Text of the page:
In June of 2017, the Howard Hughes Medical Institute awarded RIT $1 million to conduct the 5-year project.
Rochester Institute of Technology is one of 24 institutions nation-wide to conduct a 5-year project to increase diversity and inclusivity among undergraduate science majors, which includes developing a strategy for supporting their success. These initiatives will serve as national models for other institutions.
The project will increase infrastructure, resources and expertise to strengthen inclusion in STEM education—embracing perspectives, strengths and insight from a multicultural base of faculty, staff and students in the natural sciences. Included in this population are transfer students and first-generation students.
Over the 5-year project timeframe, the goal is to engage 70 percent of the College of Science faculty (including new hires), and a majority of students in project activities. The intent is to then expand participation campus-wide. The focus is on three distinct areas (strands), which support successful student experiences: the research lab, classroom environment, and inclusive community. Read More
Recent and Upcoming Events:
RIT faculty, staff and students take part in community-building discussions and outings highlighting on-topic experiences for the Inclusive Excellence initiative.
Thursday, March 8, 2018
Gosnell 8-A300, 4pm
The Inclusive Excellence team invited the RIT community and Rochester School for the Deaf families to a private showing of The Silent Child—a short film. This 20-minute film is one of five 2018 Academy Award nominees for Best Live Action Short Film. Directed by Chris Overton, written by and starring Rachel Shenton, the film tells the story of a deaf 4-year-old girl named Libby who lives in a world of silence. A caring social worker teaches her to use sign language to communicate and changes her life. Open-cationed, the film will be followed by a post-show discussion with interpreters.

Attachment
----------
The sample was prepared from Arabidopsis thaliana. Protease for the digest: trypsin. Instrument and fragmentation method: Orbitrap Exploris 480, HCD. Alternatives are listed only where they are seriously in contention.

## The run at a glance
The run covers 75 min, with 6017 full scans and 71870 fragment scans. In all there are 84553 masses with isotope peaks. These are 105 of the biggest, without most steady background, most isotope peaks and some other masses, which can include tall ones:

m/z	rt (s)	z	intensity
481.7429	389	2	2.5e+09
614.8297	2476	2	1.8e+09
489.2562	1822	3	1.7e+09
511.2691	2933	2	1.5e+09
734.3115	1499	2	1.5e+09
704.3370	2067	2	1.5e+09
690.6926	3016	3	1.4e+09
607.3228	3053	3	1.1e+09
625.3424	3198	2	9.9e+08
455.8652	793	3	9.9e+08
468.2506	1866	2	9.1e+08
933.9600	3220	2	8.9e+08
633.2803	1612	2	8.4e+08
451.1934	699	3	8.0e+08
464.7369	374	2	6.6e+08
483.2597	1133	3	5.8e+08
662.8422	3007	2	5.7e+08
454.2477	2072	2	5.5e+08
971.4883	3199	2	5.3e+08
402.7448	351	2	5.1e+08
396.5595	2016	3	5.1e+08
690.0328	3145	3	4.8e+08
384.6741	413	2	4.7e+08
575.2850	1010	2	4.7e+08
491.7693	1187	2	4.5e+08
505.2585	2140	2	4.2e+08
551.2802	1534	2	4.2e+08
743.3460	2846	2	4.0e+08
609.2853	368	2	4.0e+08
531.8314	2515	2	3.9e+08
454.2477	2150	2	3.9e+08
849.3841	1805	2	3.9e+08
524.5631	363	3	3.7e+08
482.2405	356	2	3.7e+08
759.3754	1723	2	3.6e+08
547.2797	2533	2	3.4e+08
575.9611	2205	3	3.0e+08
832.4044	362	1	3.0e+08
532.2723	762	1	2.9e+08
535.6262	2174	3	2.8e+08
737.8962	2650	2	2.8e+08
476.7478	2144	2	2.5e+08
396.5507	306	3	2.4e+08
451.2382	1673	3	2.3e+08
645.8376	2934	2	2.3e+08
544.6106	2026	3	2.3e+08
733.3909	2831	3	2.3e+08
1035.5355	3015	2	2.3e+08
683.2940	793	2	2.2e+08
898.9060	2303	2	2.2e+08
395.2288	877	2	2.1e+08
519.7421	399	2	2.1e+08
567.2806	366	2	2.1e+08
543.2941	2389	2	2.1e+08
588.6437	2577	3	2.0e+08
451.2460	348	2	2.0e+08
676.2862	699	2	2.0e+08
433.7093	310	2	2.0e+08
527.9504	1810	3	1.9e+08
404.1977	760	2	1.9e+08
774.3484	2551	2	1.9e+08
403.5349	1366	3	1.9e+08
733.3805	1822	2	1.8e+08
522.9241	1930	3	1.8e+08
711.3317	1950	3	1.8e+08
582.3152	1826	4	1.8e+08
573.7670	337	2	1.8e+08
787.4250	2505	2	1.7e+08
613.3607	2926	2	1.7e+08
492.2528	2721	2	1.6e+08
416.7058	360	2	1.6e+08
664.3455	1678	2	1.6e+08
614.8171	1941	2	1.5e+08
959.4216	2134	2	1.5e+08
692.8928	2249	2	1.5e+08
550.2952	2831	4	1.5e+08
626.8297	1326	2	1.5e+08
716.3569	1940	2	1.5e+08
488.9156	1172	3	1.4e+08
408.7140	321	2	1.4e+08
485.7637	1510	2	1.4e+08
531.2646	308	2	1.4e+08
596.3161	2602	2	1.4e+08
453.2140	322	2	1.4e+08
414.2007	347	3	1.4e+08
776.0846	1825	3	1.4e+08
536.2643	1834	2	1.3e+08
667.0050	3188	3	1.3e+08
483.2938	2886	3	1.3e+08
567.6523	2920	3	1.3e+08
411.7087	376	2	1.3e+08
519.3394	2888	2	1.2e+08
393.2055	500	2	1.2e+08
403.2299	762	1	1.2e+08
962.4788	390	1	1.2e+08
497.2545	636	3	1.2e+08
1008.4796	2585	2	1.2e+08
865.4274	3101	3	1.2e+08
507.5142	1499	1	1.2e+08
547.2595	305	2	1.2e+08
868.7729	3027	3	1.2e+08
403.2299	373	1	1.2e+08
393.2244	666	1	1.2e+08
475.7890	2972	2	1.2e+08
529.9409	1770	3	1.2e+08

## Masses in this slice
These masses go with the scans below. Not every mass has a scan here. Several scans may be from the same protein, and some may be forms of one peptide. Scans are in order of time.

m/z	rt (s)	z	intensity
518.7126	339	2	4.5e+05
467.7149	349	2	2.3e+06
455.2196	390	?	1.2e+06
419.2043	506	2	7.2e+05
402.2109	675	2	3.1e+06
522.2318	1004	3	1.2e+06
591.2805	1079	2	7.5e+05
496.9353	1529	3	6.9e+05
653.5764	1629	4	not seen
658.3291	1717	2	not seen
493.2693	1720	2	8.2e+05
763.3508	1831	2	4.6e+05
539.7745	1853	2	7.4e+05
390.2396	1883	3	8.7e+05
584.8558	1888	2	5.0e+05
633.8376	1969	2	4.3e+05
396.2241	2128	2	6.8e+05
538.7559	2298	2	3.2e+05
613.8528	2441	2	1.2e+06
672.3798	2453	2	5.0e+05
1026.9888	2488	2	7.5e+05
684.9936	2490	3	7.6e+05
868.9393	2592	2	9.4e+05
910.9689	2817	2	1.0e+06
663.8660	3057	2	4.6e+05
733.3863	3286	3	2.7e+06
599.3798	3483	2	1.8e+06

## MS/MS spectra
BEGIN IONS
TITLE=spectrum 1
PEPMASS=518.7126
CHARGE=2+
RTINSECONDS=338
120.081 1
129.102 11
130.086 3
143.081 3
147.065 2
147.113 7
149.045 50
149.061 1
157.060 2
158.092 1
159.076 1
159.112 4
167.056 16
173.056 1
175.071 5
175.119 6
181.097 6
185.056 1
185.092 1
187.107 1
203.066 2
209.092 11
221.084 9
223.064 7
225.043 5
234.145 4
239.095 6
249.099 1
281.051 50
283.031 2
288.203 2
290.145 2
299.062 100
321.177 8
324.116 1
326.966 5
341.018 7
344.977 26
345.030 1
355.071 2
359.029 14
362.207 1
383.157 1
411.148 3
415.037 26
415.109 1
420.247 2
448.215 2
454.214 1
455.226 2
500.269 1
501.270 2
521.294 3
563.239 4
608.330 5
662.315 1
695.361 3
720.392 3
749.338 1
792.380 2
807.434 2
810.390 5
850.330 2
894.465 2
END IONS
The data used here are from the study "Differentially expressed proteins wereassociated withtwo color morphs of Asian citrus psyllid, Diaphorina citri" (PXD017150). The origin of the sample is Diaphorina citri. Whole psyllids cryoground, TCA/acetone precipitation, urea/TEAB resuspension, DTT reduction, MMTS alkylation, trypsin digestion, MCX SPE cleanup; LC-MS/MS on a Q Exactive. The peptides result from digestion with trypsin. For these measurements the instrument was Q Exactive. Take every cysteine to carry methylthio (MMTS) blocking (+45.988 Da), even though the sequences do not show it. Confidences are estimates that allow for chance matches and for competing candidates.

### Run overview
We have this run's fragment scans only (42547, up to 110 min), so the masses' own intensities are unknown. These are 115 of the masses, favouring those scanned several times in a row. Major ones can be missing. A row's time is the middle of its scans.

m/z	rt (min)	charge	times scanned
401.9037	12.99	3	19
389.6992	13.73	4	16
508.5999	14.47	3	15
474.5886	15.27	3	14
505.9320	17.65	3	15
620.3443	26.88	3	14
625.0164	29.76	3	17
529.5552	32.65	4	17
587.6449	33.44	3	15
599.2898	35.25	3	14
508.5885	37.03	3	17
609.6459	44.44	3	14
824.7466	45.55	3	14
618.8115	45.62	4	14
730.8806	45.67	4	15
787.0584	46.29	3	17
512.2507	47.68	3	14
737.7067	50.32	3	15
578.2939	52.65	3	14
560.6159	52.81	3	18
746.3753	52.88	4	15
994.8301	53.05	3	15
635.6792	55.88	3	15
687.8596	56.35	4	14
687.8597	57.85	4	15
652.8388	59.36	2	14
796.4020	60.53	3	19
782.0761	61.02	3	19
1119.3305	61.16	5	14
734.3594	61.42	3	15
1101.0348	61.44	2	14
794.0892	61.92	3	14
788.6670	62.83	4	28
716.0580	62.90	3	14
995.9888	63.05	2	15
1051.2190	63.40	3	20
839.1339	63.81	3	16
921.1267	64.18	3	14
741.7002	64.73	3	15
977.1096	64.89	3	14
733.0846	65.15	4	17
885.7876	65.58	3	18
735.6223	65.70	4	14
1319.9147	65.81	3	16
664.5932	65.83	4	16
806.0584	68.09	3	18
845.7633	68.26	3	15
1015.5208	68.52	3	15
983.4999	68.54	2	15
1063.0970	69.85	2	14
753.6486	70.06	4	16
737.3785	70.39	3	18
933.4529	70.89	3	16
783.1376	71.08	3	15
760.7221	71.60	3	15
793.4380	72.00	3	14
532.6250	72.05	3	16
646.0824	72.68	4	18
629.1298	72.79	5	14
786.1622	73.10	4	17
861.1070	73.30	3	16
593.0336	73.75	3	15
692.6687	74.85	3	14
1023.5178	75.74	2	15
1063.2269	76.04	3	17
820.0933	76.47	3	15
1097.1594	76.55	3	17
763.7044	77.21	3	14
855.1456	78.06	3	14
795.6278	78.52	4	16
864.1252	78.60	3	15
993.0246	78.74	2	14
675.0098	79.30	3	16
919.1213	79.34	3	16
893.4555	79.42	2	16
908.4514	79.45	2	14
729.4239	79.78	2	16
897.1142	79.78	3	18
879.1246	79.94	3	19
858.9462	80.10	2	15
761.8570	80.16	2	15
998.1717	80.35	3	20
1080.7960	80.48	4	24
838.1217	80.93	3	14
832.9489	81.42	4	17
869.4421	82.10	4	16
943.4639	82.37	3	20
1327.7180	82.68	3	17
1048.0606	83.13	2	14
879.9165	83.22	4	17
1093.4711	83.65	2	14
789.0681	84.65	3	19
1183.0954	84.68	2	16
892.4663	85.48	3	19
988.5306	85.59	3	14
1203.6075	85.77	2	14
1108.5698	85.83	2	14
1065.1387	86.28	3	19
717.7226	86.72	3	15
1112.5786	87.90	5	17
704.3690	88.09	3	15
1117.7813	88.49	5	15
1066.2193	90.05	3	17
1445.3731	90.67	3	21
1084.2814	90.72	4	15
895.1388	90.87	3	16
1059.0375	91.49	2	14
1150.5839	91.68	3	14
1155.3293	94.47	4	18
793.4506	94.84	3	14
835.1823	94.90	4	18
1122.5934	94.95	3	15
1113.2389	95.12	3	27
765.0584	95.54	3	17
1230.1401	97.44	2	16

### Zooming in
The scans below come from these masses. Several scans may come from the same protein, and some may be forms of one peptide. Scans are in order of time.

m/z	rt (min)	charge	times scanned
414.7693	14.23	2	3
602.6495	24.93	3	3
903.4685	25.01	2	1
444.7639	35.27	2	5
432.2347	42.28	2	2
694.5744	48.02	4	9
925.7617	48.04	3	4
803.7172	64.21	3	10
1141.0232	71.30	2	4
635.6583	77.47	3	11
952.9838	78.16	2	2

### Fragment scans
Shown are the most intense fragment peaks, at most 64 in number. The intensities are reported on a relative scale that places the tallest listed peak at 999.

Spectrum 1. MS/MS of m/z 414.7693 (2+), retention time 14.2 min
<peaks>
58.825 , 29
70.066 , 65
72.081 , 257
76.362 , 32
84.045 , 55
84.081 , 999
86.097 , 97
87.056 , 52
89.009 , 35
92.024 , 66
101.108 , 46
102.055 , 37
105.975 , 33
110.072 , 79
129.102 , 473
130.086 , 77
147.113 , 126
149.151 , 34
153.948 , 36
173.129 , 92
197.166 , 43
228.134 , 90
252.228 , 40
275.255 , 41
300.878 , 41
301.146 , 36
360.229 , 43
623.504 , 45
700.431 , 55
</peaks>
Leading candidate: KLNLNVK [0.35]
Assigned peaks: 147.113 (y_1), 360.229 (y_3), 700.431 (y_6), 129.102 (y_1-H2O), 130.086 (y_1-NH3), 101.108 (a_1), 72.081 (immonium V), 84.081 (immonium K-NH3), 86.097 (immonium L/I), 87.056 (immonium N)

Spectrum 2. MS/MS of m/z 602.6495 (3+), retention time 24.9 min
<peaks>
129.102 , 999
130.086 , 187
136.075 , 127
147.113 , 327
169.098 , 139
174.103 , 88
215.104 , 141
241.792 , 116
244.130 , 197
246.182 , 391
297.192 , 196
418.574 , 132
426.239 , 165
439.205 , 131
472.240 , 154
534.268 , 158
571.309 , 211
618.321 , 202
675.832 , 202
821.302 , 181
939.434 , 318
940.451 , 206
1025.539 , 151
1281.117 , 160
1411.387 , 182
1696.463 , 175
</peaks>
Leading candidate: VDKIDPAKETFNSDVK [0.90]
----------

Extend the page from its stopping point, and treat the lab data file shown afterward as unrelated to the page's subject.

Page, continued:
Thursday, January 24, 2018
A group of Inclusive Excellence team faculty, staff and community members attended the RIT 36th Expressions of King's Legacy Celebration featuring Marc Lamont Hill, host of BET News and a political contributor for CNN. Danielle Ponder and the Tomorrow People, a critically acclaimed soul band; and local poet and lecturer REenah Golden performed. A post-event discussion took place.
Monday, December 11, 2017
Carlson 76-1275, 6-9pm
Title: SoPA Movie Night
Faculty Powerpoint Karaoke! Students sent the strangest presentation they could find and watched School of Physics professors attempt to give the talk! After the fun, they watched the movie Real Genius together.
Tuesday, December 5, 2017
Gosnell 8-3305; 2-3pm
WISe Coffee Chat
Title: Inclusive Communication
Open discussion on the common miscommunications between faculty, staff and administration
Monday, November 27, 2017
Brown Hall - 1110
WISe Coffee Chat for Graduate Students
Title: Mental Health
Learn what resources are available to you
Sunday, October 22, 2017
A group attended the play "Smart People" at Geva, followed by a suprise talk-back with the actors.
Smart People: On the eve of the 2008 Presidential Election, four intellectuals find themselves embroiled in a complex web of social and sexual politics. Brian, a neuroscientist, is studying the brain’s responses to race and its societal implications. Ginny, a psychologist, is studying low-income Asian-American women’s reaction to stress. Jackson, a young doctor, has opened a clinic for low-income patients. Valerie, a talented actor, is struggling to make ends meet by working as a maid. Everyone wants to be successful, to find love, and to feel as if they’ve made a positive impact on the world. But what influence does race have on that quest? A brilliantly hilarious and incisive play by the playwright, Lydia R. Diamond.
Wednesday, October 18, 2017
Gosnell 8-3365, 1:25pm - 2:20pm
WISe Coffee Chat
Writing Letters of Recommendation: a faculty discussion to share ideas
Interested faculty are invited to share ideas about letters of recommendation, including what to write (and what not to), what to ask for from students, and how to write difficult letters.